Le blog de Jean-David Desforges

Hunting for artifacts in historic Beaufort County helps beat back winter blahs

9 Décembre 2014 , Rédigé par Jean-David Desforges Publié dans #Pressions sur le patrimoine

[ÉTATS-UNIS] Lu sur islandpacket.com

Mitage patrimonial ordinaire en Caroline.

It's hard to believe December is here. I don't usually pay much attention to what day it is, much less what month it is, but unlike the old days when I duck hunted almost every morning before work, these days I have to hunt for things to do ... in the winter.

The ducks aren't around in mass like they used to be, and even though that saddens me, it's probably not all bad since I ain't the spring chicken I used to be. I can just imagine the aches and pains I would experience if I were to attempt to load a boat full of decoys, guns, dogs and then meander through swamps in the pitch black looking for the perfect spot to set up. Chances are it would be the last time anyone saw me. The newspaper headlines from 20 years in the future would be "Missing columnist Collins Doughtie found petrified in pluff mud. Perfectly preserved remains rival that of baby wooly mammoth found in Siberian Ice Pack."

Yep, age seems to change everything. I think about doing a lot of the things I did 30 years ago -- for the most part, I am pretty spry for someone my age, even with a broke back. Friends of mine get on my rear end all the time, telling me I shouldn't do this or I shouldn't do that, but that's just not me. I know my back is held together with bailing wire, but I'll take the pain if it means I can get out there in nature and do the things that make me who I am.

I know that many of you came here from colder climes, and, in your opinion, the cold weather here is nothing. On days when I am layered up looking like a large marshmallow, I see y'all dressed in short sleeves and shorts. It always blows my mind, but I guess it's the price I pay for being a Southern boy. Cold weather bums me out -- especially when we get into periods of flat light and gray days. It might not bother you one bit, but personally, all I want to do is hop in my car and head even father south. The only problem with that is I can't because work and family keeps me chained to the ground right here. So what can I do to fight the winter blahs?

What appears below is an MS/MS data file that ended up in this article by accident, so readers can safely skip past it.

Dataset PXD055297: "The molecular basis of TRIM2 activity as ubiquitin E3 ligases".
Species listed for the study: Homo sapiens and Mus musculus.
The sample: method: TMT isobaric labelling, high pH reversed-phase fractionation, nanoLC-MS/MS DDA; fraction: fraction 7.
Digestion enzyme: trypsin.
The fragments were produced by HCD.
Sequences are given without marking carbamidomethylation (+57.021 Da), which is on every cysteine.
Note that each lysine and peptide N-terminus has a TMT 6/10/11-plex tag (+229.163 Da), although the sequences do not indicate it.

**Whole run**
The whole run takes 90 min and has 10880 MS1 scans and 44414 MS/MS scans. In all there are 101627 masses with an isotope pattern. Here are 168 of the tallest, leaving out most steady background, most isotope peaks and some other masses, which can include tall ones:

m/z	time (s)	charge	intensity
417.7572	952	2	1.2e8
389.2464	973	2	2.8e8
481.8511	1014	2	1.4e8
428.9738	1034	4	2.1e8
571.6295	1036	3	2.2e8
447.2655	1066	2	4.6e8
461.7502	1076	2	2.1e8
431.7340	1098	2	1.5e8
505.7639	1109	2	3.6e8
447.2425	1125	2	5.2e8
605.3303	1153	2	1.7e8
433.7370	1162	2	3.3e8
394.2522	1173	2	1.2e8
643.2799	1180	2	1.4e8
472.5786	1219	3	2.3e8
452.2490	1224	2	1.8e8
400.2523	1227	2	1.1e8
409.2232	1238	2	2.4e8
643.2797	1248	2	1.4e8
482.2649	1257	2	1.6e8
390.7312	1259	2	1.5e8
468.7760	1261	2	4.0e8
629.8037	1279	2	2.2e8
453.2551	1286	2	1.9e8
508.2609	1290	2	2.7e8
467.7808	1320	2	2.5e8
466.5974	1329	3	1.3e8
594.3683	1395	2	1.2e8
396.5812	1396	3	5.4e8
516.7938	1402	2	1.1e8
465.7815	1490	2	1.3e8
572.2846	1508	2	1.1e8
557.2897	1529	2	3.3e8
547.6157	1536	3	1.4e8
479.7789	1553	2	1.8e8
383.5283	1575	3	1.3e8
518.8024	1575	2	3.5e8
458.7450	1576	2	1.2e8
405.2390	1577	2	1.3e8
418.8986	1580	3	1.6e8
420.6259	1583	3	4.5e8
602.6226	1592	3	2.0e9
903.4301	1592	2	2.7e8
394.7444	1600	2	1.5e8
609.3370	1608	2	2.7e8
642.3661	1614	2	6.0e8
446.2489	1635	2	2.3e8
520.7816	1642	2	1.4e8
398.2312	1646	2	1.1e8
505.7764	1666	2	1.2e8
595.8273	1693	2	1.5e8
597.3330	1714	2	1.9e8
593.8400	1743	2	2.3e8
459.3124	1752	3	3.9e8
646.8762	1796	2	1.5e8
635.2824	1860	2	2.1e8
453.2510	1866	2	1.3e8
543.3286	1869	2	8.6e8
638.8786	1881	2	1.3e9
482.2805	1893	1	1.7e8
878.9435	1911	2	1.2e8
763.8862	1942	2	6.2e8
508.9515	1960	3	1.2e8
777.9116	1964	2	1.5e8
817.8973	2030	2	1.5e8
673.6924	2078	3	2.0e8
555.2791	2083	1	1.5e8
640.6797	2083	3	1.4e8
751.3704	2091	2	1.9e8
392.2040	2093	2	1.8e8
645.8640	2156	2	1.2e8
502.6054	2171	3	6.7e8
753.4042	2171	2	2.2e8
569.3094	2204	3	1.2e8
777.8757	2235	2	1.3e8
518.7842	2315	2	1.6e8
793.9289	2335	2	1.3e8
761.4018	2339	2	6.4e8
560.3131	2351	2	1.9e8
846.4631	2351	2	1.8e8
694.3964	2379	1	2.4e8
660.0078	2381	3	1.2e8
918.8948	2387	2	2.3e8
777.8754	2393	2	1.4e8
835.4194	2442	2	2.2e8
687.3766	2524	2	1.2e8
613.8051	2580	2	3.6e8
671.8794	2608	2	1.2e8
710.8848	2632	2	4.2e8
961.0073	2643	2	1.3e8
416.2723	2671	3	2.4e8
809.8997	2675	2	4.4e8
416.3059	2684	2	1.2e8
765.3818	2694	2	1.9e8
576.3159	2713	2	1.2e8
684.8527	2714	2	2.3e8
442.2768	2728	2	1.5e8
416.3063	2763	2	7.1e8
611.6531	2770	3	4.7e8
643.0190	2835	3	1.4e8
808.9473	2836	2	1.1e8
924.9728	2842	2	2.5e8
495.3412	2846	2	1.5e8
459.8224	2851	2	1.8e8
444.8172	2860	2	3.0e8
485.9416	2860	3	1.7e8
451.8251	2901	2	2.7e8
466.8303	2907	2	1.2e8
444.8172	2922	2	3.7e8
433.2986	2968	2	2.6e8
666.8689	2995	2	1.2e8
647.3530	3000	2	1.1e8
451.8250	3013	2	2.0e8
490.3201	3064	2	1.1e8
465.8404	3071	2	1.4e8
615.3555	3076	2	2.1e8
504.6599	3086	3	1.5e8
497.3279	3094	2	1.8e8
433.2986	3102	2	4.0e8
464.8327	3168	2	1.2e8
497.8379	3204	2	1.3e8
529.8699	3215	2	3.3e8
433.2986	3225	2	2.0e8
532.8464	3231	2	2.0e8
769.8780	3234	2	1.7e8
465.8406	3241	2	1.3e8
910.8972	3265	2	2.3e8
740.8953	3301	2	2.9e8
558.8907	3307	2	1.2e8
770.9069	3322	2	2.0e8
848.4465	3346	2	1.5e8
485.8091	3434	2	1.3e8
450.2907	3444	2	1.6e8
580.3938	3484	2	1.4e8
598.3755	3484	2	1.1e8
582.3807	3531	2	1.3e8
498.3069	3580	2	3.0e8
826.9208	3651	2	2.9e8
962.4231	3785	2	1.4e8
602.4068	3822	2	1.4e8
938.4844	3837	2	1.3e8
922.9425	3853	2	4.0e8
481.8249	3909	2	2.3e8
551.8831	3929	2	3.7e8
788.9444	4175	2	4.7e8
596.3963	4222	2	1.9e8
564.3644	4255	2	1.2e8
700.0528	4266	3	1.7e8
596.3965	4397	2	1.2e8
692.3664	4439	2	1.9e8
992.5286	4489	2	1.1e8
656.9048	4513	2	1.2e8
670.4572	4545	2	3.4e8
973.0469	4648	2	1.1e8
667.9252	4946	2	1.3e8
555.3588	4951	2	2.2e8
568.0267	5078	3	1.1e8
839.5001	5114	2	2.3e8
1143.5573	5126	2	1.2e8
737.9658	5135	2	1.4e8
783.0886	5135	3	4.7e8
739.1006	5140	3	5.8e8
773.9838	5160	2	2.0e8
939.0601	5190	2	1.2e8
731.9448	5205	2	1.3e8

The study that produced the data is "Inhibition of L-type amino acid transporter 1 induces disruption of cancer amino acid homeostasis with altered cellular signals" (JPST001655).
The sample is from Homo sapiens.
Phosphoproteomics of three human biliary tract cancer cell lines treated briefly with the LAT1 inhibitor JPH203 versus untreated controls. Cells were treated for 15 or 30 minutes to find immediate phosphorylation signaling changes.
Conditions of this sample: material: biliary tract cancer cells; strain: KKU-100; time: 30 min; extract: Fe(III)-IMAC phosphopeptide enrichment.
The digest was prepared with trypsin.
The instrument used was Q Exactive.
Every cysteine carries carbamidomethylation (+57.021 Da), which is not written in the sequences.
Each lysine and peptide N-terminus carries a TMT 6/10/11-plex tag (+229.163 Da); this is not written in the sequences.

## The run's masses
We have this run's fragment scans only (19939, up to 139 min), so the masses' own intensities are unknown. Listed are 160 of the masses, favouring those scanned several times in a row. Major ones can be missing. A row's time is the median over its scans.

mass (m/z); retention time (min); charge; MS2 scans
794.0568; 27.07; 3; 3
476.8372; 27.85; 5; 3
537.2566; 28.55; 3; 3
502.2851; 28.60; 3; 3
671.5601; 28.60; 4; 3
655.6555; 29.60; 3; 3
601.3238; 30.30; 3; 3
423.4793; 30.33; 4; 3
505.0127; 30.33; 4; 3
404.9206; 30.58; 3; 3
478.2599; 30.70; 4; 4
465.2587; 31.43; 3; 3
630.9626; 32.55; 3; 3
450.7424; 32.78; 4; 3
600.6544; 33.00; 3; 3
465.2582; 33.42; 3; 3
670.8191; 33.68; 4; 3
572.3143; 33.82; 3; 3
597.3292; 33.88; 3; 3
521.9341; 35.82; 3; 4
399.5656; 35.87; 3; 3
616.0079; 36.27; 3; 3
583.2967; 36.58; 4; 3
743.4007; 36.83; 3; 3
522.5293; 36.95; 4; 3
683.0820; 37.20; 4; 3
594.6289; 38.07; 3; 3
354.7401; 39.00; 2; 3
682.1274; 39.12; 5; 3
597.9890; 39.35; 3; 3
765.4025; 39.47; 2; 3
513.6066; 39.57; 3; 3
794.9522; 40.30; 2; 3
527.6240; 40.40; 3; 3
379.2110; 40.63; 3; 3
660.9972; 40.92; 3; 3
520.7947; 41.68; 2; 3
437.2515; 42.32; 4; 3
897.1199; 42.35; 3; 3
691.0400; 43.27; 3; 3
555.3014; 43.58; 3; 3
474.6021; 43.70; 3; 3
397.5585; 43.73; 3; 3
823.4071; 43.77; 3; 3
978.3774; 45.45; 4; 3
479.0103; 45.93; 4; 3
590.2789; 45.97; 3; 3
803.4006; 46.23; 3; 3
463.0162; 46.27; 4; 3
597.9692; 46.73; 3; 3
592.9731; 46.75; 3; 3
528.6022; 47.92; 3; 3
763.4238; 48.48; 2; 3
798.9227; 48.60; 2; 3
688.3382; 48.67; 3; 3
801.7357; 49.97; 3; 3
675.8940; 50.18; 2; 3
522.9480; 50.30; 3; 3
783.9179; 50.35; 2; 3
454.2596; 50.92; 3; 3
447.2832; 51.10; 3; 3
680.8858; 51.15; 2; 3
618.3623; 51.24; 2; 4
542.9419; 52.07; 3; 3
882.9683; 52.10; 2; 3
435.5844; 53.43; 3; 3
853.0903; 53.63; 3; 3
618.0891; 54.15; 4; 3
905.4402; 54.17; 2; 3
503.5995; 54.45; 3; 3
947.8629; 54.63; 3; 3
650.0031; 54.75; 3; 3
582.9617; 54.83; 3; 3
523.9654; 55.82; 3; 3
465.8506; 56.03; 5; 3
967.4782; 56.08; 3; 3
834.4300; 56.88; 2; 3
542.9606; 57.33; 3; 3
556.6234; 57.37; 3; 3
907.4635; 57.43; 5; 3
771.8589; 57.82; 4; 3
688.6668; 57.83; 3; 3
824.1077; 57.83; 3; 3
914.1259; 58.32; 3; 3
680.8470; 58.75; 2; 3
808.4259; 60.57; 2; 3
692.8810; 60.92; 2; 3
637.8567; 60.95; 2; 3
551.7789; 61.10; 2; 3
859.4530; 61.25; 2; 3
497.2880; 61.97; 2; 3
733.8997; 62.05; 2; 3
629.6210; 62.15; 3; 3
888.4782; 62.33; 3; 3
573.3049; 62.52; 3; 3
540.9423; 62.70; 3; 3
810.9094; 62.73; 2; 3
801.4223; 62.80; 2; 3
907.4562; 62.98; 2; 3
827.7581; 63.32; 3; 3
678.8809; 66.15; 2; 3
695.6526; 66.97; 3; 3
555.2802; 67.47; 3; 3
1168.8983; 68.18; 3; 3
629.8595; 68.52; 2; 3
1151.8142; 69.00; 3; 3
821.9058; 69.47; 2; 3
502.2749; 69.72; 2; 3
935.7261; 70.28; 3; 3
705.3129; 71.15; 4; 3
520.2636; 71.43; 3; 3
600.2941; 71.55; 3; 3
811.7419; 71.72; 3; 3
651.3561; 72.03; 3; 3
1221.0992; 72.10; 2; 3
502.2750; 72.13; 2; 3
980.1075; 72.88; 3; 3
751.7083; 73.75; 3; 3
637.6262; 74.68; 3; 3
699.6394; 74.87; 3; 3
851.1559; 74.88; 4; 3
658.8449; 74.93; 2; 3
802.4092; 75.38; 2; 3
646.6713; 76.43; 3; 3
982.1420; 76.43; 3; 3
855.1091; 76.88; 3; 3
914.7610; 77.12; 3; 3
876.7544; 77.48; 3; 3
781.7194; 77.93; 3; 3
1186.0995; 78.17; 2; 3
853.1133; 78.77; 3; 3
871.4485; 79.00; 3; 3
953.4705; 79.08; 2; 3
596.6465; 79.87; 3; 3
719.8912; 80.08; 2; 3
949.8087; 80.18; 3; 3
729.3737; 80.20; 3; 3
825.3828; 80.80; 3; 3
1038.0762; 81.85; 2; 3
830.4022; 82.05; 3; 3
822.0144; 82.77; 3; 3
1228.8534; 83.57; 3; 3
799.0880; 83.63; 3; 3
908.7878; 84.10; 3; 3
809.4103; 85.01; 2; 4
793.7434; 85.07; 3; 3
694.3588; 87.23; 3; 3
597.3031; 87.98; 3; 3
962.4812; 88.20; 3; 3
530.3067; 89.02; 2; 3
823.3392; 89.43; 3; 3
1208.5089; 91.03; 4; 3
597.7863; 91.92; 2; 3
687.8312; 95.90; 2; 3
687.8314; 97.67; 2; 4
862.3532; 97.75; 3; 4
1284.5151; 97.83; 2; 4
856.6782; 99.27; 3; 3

For years I let the winter get me down, but this year I am hell-bent and determined not to let it happen. I'm fairly creative, so that is going to be an ace in the hole. It's pretty darn pitiful that it has taken me all these years to come up with this "ah-ha" moment but hey, better late than never. This past week was the debut of my new approach, and I am proud to say it went pretty darn well.

Remember me mentioning my love for artifact hunting? History has always intrigued me, and around here history is all around us. Tribes of Indians wandered our shorelines for centuries. Then early English settlers came, and later, this was a hotbed of activity during the Civil War. Now, think about all the little things you have lost during your lifetime. Coins fall out of your pocket all the time, rings come off fingers ... the possibilities are endless. It was that thought that got me on the phone to Tucker Bates, the son of local legend Bud Bates, and he and I hooked up to go prospecting near Beaufort. Tucker had bought a deluxe metal detector, so off we went in hopes of finding some little piece of history.

It had been a while since I had done this, but winter is the perfect time for artifact hunting. The weeds have died back, the bugs and snakes are gone. I was some kind of excited.

You really need a good metal detector -- as I soon found out -- because no matter where you are, mankind has not changed much over the centuries when it comes to littering. Luckily, his detector recognized iron from copper and gold from brass, which increases your chances of finding quality objects without having to dig 100 holes.

So how did we do? It might not seem like much, but we did find small lead ingots that soldiers used to melt into musket balls, a brass helmet strap (I think) that probably came from the Civil War era and a hand-made hoe that was at least 100 years old. Tucker scored big when he found brass buttons that date back to the American Revolution.

The best part of all this, for me at least, is to hold one of these artifacts and daydream about the person who owned and lost these objects. The possibilities are truly endless.

It's not the same as watching a flock of mallards with wings cupped coming into your decoys but to me, it is almost as exciting.

God does not subtract from the allotted span of a man's life the hours spent in fishing. Columnist Collins Doughtie, a graphic designer by trade and fishing guide by choice, sure hopes that's true.

Hunting for artifacts in historic Beaufort County helps beat back winter blahs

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